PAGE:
Root Canal Treatment for Extreme Tooth Infection
When tooth decay strikes, the cavity that forms in your tooth can often be treated with a tooth-colored filling. If the decay progresses enough, or if the tooth is damaged and its inner chamber, called the pulp, becomes infected, then saving the tooth could require root canal treatment. Much like a tooth filling, root canal treatment involves cleaning away the infected portion of the tooth, then restoring it with biocompatible material. However, with root canal treatment, the restoration is more extensive, and your tooth may need a dental crown placed over it afterwards.
Performing Root Canal Treatment
A tooth’s root extends underneath the gums and into the jawbone. Inside of the root’s canal, your tooth’s nerves and blood vessels travel from the jawbone and into the tooth’s pulp. Internal tooth infection occurs when decay reaches the pulp, and the bacteria that cause the infection spread into the root canal.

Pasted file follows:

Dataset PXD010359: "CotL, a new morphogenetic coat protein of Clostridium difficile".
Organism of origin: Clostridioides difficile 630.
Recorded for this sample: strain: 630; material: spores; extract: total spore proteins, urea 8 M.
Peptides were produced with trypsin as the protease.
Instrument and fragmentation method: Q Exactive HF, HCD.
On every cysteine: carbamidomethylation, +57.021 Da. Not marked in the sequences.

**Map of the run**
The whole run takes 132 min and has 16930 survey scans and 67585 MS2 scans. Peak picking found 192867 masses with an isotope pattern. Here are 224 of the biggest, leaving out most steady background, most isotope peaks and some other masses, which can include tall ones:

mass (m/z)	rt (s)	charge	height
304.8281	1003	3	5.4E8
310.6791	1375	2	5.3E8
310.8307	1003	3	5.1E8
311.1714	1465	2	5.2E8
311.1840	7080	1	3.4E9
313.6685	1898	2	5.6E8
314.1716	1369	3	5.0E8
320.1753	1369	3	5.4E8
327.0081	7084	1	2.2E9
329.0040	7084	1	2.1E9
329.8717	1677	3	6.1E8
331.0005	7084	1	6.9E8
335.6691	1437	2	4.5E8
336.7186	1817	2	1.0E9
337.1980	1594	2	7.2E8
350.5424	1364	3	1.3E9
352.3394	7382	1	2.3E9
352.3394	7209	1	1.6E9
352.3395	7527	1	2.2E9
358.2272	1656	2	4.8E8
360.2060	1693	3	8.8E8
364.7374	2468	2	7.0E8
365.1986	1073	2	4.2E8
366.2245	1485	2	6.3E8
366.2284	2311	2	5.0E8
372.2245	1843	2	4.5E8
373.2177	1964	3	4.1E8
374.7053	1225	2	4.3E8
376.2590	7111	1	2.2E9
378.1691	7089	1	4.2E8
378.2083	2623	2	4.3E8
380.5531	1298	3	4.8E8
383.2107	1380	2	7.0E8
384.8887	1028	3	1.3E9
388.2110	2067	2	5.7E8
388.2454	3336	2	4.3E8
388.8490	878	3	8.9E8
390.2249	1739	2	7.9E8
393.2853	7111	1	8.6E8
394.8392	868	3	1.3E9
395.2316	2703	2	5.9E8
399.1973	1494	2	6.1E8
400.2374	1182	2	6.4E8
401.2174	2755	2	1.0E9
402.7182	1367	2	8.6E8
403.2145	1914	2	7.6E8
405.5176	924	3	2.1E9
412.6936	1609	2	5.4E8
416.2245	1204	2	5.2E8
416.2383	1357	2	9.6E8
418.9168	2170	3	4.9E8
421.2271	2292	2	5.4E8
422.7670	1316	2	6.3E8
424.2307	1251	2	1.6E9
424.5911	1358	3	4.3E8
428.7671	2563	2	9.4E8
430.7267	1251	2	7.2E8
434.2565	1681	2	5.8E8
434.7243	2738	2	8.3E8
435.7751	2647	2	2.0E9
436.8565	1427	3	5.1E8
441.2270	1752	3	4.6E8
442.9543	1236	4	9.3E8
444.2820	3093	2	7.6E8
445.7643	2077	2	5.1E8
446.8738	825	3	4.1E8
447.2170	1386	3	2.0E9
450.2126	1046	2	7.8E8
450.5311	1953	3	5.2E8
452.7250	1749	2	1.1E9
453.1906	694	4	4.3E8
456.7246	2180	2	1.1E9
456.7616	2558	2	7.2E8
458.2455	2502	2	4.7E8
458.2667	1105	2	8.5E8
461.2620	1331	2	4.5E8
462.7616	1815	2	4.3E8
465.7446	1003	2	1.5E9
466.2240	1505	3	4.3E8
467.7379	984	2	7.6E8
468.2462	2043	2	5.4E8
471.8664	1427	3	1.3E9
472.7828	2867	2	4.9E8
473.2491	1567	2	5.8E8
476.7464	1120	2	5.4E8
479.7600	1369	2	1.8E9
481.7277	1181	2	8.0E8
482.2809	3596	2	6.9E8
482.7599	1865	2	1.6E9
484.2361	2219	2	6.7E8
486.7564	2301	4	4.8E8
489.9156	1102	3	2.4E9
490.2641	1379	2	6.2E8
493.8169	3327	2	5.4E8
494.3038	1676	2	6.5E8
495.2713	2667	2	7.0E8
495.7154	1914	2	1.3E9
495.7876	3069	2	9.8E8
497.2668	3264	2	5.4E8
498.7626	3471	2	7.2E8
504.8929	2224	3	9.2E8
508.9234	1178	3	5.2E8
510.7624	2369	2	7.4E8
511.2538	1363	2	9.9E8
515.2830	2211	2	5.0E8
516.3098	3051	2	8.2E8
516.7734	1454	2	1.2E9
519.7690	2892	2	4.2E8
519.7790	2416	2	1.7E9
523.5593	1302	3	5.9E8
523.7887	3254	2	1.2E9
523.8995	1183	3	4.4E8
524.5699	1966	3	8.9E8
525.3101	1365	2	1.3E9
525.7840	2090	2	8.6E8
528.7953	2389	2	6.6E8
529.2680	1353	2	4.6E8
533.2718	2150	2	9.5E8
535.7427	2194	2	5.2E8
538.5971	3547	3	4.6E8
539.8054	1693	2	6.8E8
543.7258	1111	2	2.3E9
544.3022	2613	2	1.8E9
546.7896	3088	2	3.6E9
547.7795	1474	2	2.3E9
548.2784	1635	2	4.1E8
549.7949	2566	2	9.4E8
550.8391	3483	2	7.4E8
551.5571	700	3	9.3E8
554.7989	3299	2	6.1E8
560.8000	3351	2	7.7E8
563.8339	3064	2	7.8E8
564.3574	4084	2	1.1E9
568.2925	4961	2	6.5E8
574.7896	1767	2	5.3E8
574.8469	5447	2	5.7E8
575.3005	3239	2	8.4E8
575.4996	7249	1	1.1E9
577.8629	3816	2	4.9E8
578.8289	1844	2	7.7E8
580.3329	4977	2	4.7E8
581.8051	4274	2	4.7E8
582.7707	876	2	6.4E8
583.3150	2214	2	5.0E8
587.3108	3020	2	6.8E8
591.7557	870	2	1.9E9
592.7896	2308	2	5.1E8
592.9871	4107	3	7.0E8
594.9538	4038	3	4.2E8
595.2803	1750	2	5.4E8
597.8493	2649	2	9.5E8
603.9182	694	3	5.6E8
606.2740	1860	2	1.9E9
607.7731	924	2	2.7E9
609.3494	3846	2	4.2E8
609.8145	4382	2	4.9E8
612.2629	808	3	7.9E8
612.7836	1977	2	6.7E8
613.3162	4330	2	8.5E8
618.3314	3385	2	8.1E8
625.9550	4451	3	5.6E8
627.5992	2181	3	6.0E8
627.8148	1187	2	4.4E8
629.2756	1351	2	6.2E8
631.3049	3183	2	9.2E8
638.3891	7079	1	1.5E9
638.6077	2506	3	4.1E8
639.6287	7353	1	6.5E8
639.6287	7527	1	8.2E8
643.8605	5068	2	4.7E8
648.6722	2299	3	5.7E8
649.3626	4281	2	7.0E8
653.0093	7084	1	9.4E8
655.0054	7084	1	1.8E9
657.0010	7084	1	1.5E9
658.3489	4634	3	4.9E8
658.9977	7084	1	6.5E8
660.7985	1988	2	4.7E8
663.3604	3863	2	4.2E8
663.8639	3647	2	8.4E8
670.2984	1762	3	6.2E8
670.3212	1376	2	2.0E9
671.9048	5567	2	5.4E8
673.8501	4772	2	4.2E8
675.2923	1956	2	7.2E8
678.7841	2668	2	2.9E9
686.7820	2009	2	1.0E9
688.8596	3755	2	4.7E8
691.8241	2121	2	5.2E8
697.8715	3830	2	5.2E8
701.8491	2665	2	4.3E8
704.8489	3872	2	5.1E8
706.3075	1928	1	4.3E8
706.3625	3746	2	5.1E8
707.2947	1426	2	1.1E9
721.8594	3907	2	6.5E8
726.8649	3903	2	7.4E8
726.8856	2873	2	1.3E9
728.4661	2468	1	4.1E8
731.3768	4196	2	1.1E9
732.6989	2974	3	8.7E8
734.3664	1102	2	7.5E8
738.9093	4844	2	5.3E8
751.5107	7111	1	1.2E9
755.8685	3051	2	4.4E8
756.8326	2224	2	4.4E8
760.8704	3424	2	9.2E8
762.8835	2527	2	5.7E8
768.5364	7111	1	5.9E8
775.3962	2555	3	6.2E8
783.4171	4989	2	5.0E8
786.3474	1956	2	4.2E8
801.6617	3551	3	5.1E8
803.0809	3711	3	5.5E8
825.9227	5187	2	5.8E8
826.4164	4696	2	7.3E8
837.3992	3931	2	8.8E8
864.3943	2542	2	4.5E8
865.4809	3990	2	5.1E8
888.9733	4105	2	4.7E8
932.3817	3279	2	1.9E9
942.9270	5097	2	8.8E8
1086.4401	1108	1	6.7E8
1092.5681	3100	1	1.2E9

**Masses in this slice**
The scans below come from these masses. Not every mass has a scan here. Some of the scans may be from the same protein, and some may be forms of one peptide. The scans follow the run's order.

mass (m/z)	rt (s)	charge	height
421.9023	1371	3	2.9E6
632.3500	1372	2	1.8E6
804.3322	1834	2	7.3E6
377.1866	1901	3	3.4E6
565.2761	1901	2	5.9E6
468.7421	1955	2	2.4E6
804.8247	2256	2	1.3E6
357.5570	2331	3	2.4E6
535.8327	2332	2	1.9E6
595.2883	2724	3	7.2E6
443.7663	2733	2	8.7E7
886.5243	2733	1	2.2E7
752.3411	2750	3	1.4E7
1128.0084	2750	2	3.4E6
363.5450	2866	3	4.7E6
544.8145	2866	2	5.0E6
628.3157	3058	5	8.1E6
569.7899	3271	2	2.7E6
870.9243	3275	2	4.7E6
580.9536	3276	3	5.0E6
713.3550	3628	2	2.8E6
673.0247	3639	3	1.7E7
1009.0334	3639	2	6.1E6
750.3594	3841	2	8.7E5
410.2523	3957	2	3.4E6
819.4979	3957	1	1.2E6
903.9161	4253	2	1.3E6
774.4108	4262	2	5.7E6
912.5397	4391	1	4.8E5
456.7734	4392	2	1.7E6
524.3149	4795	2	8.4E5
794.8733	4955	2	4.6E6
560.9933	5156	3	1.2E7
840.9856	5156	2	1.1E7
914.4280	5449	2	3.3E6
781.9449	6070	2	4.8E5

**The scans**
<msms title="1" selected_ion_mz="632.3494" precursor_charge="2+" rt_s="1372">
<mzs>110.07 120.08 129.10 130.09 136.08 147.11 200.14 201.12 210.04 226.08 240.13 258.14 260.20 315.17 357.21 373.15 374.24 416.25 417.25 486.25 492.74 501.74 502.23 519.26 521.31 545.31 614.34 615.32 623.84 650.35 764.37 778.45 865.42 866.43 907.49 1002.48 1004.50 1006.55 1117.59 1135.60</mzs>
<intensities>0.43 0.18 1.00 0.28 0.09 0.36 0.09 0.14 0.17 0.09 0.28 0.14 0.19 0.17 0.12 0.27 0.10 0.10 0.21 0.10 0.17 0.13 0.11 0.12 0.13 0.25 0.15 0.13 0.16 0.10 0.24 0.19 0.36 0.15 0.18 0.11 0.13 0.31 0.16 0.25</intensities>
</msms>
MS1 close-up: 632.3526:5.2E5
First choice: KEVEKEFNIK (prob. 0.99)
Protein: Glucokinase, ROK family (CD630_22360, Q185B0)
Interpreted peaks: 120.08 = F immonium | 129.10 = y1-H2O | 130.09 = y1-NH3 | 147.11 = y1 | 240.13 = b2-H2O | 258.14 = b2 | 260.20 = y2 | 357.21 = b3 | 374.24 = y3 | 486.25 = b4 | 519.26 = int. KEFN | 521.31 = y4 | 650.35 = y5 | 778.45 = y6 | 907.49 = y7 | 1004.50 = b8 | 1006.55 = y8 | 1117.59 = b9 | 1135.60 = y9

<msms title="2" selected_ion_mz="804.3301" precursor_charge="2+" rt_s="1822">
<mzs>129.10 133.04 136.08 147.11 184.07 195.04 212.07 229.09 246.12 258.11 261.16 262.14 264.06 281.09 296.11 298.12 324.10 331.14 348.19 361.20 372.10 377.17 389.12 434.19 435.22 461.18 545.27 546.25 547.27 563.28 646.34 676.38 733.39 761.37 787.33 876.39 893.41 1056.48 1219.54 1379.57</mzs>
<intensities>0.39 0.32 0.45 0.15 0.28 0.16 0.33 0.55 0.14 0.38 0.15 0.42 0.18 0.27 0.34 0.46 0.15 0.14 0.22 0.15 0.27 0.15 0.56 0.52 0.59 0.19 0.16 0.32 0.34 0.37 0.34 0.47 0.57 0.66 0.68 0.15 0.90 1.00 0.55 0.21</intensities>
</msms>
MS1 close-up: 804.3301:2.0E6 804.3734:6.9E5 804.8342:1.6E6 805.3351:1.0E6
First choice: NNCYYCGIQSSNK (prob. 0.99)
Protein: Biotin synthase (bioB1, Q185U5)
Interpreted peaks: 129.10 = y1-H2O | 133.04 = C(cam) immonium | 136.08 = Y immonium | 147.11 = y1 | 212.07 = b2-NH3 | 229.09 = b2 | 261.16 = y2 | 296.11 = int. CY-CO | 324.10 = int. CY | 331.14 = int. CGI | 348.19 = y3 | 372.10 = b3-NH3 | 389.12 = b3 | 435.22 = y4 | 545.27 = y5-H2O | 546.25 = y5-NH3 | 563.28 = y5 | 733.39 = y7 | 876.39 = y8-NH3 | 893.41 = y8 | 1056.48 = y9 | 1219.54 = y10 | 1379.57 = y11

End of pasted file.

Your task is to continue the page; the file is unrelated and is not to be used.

To stop the infection from spreading and save the healthy tooth structure that remains, Dr. Nielsen will carefully access the tooth’s interior to remove the infection and sanitize the root canals. Local anesthesia will limit discomfort during the procedure, and if you prefer, we can also administer dental sedation to help you relax.
After the infection is removed, your tooth and its supportive roots may be significantly weaker. To strengthen them and prevent damage or reinfection, Dr. Nielsen will seal the roots with a biocompatible substance called gutta percha. Then, he will restore the tooth’s cavity with tooth-colored composite resin and finish restoring the tooth with an appropriate dental crown.